> Community > Stories > Vitamin D in the Swiss food chain: SVI’s fact-finding mission

Vitamin D in the Swiss food chain: SVI’s fact-finding mission

Interview with Prof. Roger Darioli & Dr. Serge Rezzi

What is SVI and what is the background to the project?

 SVI is a non-profit foundation with the mission of contributing to public health through nutrition. Amongst its activities, SVI generates data on the actual vitamin content of foods in Switzerland for the Federal Food Safety and Veterinary Office (FSVO), which is building a public food composition database. We’ve therefore been looking at a wide range of food products available in Switzerland to find out what vitamins they contain.


What’s the significance of vitamin D specifically?

Vitamin D is important for many bodily functions, including regulating calcium and phosphorous homeostasis as well as modulating the musculoskeletal and immune systems.


Is vitamin D deficiency a problem in Switzerland?

It’s a problem worldwide, and Switzerland is no exception – especially in winter and outside the Italian-speaking part of the country. The symptoms of vitamin D deficiency include pain or weakness in the muscles, and in severe cases it can lead to rickets in children and osteomalacia (bone softening) in adults. There’s an increased risk of vitamin D deficiency in children, pregnant and breastfeeding women, the elderly and people with darker skin types as well as in cases of obesity and several other patient groups. Furthermore, increased attention has recently been paid to the relationship between vitamin D deficiency and susceptibility to acute respiratory infectious diseases, such as COVID-19.


Doesn’t vitamin D come from sunlight? Where does food fit in?

Most of our vitamin D is produced in the skin. Exposure to the sun is what makes us produce vitamin D3; how much of it we produce depends on skin type, age, how long we’re exposed for, geographic location, season, the area of the body that’s exposed and whether we’re using sunscreen. However, a remaining fraction must come from our diet to fulfil our needs. It’s therefore particularly important to ensure adequate dietary vitamin D intake, particularly in winter and for the higher deficiency risk groups.


So which foods contain vitamin D and what was this project about?

Vitamin D occurs naturally in fish, eggs and meat products, but in varying concentrations. There’s plenty of evidence showing its presence in saltwater fish, but for freshwater fish, and particularly those found in Switzerland, data are scarce. We studied the vitamin D content of wild fish found in three Swiss lakes (Léman, Neuchâtel, Jura) on behalf of the FSVO.


What did the project reveal?

We showed that some fish species found in Swiss waters, and in particular whitefish (féra, palée and bondelle), can contain up to 10 micrograms (mg) of vitamin D per 100g of fish flesh. That’s enough to make a significant contribution to the recommended intake, and it means that Switzerland’s naturally occurring food sources can go a long way to covering our nutritional needs in this area. SVI stresses the importance of a balanced diet based on scientifically corroborated recommendations as a means of satisfying our nutritional needs. Our study has now been published by the Swiss government.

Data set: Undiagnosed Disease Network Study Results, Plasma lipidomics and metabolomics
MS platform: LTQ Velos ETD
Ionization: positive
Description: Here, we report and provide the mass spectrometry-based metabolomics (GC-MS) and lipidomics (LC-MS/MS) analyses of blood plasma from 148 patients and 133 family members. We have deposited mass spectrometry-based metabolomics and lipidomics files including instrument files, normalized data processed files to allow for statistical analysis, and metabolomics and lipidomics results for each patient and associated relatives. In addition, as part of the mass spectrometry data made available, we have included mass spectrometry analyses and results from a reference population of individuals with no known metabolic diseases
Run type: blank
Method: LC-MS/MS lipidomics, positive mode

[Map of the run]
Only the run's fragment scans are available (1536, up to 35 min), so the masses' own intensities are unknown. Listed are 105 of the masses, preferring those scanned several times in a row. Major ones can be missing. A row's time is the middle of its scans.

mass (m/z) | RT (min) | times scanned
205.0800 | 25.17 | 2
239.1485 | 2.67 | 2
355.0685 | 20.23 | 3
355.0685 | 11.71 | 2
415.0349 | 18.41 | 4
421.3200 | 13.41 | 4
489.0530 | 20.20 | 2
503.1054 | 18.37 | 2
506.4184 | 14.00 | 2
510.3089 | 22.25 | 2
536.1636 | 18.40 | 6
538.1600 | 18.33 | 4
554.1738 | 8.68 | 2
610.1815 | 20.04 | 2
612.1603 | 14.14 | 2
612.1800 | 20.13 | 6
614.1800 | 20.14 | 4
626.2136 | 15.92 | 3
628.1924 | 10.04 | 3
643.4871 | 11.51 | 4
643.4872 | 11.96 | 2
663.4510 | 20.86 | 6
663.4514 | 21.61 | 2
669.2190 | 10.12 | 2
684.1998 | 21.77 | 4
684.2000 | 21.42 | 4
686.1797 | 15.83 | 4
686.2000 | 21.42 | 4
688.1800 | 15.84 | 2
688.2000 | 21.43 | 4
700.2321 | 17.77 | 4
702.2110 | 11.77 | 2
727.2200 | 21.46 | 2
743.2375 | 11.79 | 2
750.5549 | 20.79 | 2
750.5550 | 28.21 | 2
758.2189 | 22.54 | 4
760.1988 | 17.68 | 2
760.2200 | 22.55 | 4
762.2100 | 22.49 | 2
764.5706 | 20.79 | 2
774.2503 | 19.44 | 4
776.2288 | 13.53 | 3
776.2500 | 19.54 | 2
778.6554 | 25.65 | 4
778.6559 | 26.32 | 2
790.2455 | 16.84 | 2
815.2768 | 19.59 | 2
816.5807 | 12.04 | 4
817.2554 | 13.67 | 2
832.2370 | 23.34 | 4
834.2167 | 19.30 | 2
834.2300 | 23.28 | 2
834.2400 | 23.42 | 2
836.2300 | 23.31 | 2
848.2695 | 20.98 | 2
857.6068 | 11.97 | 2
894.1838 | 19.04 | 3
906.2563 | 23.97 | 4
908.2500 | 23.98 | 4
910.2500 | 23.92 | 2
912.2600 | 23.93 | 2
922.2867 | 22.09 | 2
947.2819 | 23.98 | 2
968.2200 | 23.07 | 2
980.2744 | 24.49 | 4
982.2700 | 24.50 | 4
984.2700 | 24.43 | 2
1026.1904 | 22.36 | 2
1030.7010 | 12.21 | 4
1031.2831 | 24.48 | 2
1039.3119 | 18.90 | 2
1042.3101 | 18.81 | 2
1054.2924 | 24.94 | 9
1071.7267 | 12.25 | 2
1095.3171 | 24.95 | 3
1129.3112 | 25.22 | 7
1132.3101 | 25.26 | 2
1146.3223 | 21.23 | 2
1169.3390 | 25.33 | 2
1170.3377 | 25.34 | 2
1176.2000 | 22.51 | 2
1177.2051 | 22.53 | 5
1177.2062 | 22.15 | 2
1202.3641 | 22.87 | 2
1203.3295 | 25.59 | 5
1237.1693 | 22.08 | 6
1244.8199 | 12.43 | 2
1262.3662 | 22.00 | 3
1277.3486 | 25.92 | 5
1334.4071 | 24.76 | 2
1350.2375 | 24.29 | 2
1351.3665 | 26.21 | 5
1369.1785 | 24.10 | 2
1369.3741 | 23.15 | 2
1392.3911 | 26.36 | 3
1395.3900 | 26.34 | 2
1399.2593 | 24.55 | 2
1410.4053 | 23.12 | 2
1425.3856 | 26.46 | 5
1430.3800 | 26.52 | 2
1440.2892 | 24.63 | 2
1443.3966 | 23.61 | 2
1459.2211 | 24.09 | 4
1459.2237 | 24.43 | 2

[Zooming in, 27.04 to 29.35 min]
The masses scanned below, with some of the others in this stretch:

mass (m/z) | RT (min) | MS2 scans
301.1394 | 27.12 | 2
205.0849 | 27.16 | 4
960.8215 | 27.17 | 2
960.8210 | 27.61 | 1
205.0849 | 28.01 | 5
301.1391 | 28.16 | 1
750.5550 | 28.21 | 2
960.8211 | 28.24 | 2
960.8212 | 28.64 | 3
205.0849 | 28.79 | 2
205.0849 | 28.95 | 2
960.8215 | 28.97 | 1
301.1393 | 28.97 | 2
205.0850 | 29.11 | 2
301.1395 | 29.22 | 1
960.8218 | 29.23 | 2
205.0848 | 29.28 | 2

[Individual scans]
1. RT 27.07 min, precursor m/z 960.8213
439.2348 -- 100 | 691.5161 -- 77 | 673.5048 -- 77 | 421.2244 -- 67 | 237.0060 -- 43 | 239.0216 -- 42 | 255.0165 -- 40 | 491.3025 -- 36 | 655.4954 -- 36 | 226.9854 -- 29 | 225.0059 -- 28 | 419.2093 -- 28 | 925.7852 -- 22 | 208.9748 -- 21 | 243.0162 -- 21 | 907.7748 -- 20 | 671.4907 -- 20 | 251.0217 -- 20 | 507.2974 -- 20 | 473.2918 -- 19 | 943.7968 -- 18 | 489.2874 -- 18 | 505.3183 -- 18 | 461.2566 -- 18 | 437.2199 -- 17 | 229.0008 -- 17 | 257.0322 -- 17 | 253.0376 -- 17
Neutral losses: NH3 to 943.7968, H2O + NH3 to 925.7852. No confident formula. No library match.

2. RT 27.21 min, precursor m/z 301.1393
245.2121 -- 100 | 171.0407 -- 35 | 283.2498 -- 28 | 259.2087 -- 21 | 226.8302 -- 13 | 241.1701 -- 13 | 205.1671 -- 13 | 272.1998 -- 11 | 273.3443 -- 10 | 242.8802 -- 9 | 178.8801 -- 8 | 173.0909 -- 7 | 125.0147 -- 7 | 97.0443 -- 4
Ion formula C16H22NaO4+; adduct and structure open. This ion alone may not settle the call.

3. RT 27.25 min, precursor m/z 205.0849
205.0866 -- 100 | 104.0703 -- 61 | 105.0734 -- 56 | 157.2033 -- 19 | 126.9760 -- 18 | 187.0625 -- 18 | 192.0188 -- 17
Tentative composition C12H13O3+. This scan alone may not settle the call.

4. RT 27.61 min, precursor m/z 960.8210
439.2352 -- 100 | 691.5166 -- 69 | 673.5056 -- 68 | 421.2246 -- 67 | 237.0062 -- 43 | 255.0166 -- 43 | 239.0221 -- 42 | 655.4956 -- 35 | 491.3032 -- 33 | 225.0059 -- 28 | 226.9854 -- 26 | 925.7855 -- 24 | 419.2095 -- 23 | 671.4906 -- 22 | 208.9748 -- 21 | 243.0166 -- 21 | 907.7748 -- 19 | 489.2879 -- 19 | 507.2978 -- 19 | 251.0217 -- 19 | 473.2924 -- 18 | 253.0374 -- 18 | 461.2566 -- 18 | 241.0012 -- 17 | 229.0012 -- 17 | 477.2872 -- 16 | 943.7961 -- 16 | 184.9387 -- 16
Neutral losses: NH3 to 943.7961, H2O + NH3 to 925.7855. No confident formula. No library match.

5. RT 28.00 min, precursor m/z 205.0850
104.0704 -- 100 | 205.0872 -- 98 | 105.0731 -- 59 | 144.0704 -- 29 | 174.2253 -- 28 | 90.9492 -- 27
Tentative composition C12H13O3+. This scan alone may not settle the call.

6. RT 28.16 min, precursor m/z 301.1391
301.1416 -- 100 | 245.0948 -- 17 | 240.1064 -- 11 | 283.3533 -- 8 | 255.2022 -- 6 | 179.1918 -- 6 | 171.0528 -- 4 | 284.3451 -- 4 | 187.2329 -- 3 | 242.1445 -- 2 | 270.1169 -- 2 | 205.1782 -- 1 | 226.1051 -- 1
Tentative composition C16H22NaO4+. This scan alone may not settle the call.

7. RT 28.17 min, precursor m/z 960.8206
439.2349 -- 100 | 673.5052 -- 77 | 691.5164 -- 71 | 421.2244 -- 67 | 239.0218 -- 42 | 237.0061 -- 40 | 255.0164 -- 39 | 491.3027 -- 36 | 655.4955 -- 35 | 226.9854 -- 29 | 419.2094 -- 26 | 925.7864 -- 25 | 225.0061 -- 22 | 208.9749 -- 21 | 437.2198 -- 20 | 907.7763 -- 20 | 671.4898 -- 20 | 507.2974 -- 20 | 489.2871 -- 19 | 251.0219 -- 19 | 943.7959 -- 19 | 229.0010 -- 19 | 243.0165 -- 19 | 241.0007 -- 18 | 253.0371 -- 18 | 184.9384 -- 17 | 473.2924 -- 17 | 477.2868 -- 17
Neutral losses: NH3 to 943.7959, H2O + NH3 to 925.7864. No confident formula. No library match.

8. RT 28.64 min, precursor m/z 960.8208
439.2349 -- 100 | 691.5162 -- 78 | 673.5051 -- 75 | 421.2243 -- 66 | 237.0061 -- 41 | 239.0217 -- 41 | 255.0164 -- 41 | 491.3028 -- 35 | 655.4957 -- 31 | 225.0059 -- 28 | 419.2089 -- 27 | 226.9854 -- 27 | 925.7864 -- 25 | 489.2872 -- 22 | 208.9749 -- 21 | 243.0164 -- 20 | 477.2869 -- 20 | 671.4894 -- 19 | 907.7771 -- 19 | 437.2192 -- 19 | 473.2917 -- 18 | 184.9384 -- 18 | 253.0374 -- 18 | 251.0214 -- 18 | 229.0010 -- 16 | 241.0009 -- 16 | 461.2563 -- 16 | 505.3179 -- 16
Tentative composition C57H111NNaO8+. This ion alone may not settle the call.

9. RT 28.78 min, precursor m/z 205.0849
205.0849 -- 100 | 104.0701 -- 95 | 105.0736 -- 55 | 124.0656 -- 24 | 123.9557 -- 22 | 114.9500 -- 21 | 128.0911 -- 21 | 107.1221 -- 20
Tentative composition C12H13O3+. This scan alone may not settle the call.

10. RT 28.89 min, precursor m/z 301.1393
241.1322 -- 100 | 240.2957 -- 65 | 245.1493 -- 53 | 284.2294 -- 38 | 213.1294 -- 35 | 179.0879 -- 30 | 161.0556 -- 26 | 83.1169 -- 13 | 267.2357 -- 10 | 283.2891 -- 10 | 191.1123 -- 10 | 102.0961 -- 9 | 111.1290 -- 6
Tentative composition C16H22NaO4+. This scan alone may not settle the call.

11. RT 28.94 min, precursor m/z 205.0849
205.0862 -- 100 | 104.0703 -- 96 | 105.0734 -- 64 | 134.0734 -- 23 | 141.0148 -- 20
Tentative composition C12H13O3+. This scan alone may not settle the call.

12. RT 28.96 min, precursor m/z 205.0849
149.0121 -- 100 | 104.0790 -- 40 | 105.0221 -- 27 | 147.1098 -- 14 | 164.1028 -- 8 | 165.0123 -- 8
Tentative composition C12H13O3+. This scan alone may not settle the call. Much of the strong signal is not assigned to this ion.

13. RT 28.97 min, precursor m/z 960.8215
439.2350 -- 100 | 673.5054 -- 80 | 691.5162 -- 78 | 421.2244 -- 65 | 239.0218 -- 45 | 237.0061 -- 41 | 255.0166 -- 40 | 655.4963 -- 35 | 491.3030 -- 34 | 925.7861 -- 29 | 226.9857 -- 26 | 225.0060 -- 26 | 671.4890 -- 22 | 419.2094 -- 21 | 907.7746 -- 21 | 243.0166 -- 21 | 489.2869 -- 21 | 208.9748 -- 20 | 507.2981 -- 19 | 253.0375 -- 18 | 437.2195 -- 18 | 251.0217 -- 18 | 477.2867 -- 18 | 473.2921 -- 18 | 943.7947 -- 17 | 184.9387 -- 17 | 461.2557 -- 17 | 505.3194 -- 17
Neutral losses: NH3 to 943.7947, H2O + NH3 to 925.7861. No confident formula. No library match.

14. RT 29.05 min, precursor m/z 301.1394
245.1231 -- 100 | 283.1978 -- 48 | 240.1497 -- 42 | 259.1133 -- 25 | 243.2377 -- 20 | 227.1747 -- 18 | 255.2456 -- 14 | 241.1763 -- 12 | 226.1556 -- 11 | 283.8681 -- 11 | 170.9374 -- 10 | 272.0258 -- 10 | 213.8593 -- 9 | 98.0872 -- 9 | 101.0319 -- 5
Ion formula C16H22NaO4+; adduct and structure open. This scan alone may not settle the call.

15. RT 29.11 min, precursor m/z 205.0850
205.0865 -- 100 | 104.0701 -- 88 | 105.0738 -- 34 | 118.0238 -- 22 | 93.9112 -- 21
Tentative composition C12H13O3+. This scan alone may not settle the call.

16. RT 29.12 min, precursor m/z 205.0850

What was the biggest challenge?

Extracting and analysing vitamin D presents a number of technical challenges. A great deal of expertise is required during sample collection, preparation and analysis to ensure accuracy and reliability. Thankfully, the SVI team has decades of experience in this area. Of course, to be able to collect our samples we also needed some fish! This meant we required professional support, and we’re grateful to the Association Suisse Romande des Pêcheurs Professionnels and the warm welcome and commitment from the professional fishers we worked with over the course of the project. The results of this project have the potential to inspire new ways of harnessing and properly managing the local occurrence of vitamin D in the food chain – our ‘terroir’ – as well as shedding light on the key regulators of vitamin D biosynthesis and metabolism in the different species of fish.


Find out more about the quantity of fish we need to eat per week in order to meet our needs:

Recommendations concerning vitamin D (FSVO 2017) 


Dr méd. Roger Darioli, Prof hon. FBM-UNIL

Spécialiste FMH médecine interne

Actif dans les domaines de la promotion de la santé et de la prévention.



Serge Rezzi, PhD

Expert en nutrition moléculaire

Intérêt scientifique pour la relation entre habitudes alimentaires, statut nutritionnel moléculaire et santé



Since 1931, the Swiss Vitamin Institute maintains a key international position in the analysis of vitamins in food, pharmaceuticals, cosmetics and biological samples. Its certification service combined with the use of the SVI seal represents added value that helps its customers to grow their business.
The Swiss Vitamin Institute is an official control laboratory for vitamins recognised by the Swiss Accreditation Service (SAS), the Institute for Reference Materials and Measurement (IRMM) of the European Commission, healthcare Swiss insurers. The SVI participates in inter-laboratory vitamin analyses validation with the Center for Disease Control and Prevention (CDC) in Atlanta, USA.

For more info, visit: https://www.swissvitamin.ch/